By Lara Jakes
WASHINGTON — The Obama administration signaled Monday it no longer recognizes Viktor Yanukovych as Ukraine’s president. The shift of support for opposition leaders in Kiev came even as U.S. officials sought to assure Russia that it does not have to be shut out of a future relationship with a new Ukrainian government.
Yanukovych was widely seen as a puppet of Moscow against Ukraine protesters who demanded stronger ties with the European Union to boost the faltering economy of the onetime Soviet state.
His whereabouts were unknown after he fled the capital Kiev in the wake of deadly protests seeking his ouster. U.S. officials said the International Monetary Fund was considering an aid package as high as $15 billion to help stabilize a new, transitional government in Kiev.
White House spokesman Jay Carney said the U.S. would provide additional aid to complement the IMF, aimed at fostering Ukrainian economic stability, but it was not immediately clear how much money it would provide. Officials later said any U.S. assistance would seek to help Ukraine through political reforms, in part though investing more in health and education.
“Yanukovych left Kiev. He took his furniture, packed his bags, and we don’t have more information on his whereabouts,” State Department spokeswoman Jen Psaki told reporters. “So there are officials who have stepped in and are acting in response to that leadership gap at the moment.”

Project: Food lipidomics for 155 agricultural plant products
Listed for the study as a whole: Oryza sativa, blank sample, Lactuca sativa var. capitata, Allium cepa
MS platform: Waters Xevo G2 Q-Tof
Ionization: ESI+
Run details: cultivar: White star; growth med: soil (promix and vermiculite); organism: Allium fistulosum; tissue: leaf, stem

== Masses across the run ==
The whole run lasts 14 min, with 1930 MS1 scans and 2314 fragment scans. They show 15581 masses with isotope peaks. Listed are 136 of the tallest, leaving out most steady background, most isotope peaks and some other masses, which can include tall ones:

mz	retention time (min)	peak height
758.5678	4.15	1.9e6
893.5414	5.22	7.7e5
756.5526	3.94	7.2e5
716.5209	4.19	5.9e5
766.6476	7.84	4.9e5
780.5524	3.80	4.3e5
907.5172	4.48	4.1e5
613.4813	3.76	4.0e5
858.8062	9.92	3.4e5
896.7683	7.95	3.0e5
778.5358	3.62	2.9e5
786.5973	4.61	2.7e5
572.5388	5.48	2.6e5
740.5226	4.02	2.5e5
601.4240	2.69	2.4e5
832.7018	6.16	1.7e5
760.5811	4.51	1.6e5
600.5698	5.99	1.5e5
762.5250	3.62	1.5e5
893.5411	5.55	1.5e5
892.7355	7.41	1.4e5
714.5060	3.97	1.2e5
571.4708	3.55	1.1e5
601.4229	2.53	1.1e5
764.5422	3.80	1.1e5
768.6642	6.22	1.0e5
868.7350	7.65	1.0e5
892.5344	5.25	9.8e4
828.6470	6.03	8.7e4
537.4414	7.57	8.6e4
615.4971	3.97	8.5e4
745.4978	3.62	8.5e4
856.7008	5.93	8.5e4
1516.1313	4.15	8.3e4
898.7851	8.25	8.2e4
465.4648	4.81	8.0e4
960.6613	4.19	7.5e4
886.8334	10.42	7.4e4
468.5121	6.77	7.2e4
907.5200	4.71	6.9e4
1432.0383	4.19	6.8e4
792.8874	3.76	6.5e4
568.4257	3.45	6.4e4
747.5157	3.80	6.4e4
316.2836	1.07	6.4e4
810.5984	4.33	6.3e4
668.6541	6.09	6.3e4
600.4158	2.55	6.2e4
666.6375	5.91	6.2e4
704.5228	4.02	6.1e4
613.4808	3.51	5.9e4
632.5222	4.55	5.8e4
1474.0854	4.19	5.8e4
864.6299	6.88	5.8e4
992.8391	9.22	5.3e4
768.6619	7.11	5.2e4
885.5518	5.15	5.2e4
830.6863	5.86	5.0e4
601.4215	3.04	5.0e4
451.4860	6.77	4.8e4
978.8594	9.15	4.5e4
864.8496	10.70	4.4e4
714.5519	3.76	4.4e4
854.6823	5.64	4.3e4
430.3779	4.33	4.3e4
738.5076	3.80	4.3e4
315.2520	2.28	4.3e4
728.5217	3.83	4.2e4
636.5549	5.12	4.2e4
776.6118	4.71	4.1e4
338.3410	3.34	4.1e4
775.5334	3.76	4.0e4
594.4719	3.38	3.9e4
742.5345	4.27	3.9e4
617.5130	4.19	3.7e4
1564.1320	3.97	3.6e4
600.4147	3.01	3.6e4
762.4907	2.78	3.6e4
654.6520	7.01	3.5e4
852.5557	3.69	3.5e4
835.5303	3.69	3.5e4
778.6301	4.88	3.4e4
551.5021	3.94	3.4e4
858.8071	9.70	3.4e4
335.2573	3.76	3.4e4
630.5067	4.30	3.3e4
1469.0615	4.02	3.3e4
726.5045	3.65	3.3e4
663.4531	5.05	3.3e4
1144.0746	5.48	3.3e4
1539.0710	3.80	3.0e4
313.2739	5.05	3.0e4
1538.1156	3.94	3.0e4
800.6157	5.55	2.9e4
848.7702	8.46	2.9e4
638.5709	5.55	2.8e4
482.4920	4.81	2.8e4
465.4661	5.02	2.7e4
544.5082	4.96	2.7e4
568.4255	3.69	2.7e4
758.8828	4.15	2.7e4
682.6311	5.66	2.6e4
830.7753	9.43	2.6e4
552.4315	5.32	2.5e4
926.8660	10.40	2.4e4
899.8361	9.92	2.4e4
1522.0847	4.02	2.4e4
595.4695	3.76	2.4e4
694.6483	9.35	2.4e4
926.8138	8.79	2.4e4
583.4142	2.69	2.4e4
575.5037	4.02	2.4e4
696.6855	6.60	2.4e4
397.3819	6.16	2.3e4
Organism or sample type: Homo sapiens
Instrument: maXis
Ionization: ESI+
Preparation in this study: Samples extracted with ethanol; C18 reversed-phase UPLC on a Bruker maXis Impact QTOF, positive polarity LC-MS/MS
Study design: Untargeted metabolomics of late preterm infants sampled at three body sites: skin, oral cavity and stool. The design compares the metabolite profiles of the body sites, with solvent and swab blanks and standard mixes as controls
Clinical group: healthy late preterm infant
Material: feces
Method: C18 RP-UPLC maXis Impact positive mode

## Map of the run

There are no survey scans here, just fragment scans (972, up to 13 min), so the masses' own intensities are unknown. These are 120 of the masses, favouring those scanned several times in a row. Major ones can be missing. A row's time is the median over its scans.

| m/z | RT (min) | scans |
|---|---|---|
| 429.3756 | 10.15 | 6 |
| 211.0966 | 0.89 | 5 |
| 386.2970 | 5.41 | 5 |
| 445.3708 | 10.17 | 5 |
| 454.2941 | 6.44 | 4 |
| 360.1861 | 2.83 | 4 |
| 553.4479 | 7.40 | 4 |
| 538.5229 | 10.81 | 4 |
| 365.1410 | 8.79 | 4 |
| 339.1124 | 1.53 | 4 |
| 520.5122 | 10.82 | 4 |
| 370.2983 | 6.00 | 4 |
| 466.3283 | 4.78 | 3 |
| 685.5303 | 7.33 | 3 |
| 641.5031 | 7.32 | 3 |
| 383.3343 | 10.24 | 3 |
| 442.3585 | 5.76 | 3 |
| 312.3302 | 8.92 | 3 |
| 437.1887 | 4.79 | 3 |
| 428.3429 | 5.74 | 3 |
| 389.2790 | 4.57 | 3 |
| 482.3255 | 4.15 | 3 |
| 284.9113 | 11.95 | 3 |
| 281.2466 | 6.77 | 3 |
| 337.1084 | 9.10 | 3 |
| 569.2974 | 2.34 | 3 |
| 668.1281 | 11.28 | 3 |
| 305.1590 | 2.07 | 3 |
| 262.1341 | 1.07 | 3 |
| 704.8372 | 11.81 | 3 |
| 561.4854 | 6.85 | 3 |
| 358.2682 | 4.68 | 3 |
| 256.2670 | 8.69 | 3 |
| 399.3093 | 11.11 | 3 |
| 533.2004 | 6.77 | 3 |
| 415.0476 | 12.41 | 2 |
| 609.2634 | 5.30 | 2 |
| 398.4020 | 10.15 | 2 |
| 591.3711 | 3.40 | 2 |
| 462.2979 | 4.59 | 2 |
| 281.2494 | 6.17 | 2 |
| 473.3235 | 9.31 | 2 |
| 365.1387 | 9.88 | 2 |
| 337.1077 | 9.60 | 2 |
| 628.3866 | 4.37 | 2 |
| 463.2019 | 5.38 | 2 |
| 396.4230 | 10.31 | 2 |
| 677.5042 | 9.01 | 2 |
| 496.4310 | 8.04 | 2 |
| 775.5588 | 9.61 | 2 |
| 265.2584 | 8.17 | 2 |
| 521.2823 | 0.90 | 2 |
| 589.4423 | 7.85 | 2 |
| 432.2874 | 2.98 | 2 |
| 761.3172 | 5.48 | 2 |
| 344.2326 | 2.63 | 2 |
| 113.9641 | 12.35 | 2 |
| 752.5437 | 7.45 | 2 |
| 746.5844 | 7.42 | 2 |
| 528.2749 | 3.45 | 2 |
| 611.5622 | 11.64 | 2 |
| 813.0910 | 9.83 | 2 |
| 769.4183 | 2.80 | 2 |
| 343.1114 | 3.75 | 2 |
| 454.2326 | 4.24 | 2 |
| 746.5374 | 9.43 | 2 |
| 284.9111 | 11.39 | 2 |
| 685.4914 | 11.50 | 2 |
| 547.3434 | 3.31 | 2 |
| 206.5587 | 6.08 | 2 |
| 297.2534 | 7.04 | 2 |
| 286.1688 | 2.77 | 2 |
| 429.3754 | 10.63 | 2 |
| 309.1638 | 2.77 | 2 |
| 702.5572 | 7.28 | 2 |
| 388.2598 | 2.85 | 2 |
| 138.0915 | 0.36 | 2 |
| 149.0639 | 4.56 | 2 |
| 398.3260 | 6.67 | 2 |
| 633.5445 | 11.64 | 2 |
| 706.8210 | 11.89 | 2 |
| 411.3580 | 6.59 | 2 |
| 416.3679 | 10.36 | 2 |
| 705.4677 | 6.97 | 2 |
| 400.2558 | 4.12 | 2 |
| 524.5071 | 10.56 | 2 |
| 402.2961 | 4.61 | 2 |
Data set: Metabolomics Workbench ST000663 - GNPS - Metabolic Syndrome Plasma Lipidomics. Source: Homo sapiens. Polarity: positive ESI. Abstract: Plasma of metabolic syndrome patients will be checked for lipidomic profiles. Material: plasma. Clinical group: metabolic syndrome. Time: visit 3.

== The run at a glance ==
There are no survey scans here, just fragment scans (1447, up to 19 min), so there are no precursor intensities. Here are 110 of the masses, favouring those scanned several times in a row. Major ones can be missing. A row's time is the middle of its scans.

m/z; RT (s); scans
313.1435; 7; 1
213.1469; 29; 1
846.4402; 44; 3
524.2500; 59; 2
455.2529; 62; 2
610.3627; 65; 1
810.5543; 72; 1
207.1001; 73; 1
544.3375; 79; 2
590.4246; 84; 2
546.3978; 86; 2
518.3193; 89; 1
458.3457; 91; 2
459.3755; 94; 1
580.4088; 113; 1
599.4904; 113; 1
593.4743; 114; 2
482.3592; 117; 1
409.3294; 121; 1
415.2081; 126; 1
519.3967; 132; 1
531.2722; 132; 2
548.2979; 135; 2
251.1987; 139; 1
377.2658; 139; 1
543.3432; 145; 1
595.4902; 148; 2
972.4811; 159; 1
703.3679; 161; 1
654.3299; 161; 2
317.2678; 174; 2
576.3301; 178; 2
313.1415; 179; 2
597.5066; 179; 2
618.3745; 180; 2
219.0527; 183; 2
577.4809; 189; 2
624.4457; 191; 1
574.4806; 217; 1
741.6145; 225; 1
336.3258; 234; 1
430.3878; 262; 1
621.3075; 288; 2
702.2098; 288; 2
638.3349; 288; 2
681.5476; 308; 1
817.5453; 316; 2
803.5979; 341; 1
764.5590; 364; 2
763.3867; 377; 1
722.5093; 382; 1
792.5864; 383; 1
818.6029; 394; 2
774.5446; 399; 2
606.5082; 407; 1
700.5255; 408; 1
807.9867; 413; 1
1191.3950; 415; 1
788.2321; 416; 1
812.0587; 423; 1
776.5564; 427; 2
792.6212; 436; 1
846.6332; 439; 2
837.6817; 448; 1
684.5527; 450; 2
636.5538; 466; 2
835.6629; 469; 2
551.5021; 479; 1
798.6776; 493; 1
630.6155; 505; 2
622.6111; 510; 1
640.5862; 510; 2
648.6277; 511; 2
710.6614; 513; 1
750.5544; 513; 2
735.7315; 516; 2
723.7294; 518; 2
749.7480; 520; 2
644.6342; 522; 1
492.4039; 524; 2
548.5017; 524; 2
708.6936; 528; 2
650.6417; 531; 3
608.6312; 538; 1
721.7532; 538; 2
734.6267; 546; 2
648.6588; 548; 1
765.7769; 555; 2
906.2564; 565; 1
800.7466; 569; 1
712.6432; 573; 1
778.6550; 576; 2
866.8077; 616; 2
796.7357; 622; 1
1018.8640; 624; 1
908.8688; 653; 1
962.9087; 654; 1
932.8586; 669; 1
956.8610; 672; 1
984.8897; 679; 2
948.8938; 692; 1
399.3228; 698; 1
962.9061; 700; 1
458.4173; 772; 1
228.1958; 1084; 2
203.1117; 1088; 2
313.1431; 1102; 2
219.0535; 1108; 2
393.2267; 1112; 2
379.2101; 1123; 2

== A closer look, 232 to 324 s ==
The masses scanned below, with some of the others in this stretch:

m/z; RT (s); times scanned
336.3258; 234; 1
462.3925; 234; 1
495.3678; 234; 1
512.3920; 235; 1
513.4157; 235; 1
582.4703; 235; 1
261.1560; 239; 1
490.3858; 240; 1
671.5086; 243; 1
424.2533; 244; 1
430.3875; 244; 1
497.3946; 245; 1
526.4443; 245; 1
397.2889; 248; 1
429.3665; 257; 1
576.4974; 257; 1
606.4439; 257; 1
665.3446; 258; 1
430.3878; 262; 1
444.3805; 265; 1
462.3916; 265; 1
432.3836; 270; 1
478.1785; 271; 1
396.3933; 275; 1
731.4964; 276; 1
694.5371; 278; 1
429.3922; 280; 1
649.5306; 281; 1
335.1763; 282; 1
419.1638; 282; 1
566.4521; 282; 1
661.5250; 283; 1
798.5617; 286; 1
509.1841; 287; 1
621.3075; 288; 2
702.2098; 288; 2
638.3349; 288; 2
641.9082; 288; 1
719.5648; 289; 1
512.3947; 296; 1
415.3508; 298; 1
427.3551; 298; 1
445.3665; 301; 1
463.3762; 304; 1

Carney said that although Yanukovych “was a democratically elected leader, his actions have undermined his legitimacy, and he is not actively leading the country at present.” Senior U.S. officials, including Deputy Secretary of State William Burns and Treasury Secretary Jack Lew, are scheduled to meet with political, business and civil society leaders during a series of meetings in Kiev over the next two days.
Top European Union officials are already there. Psaki said Congress must approve any U.S. aid package, and several lawmakers on Monday called for a quick show of support for Ukraine’s new leaders.
“Now more than ever, the Ukrainian people need the continued support of their friends,” Sen. John McCain, R-Ariz., said in a statement. “The path of reform will be difficult, but if the new Ukrainian government is prepared to make these tough — and, at times, unpopular — decisions, it will need significant assistance from the IMF and the European Union. The United States must be ready to provide additional assistance as well.”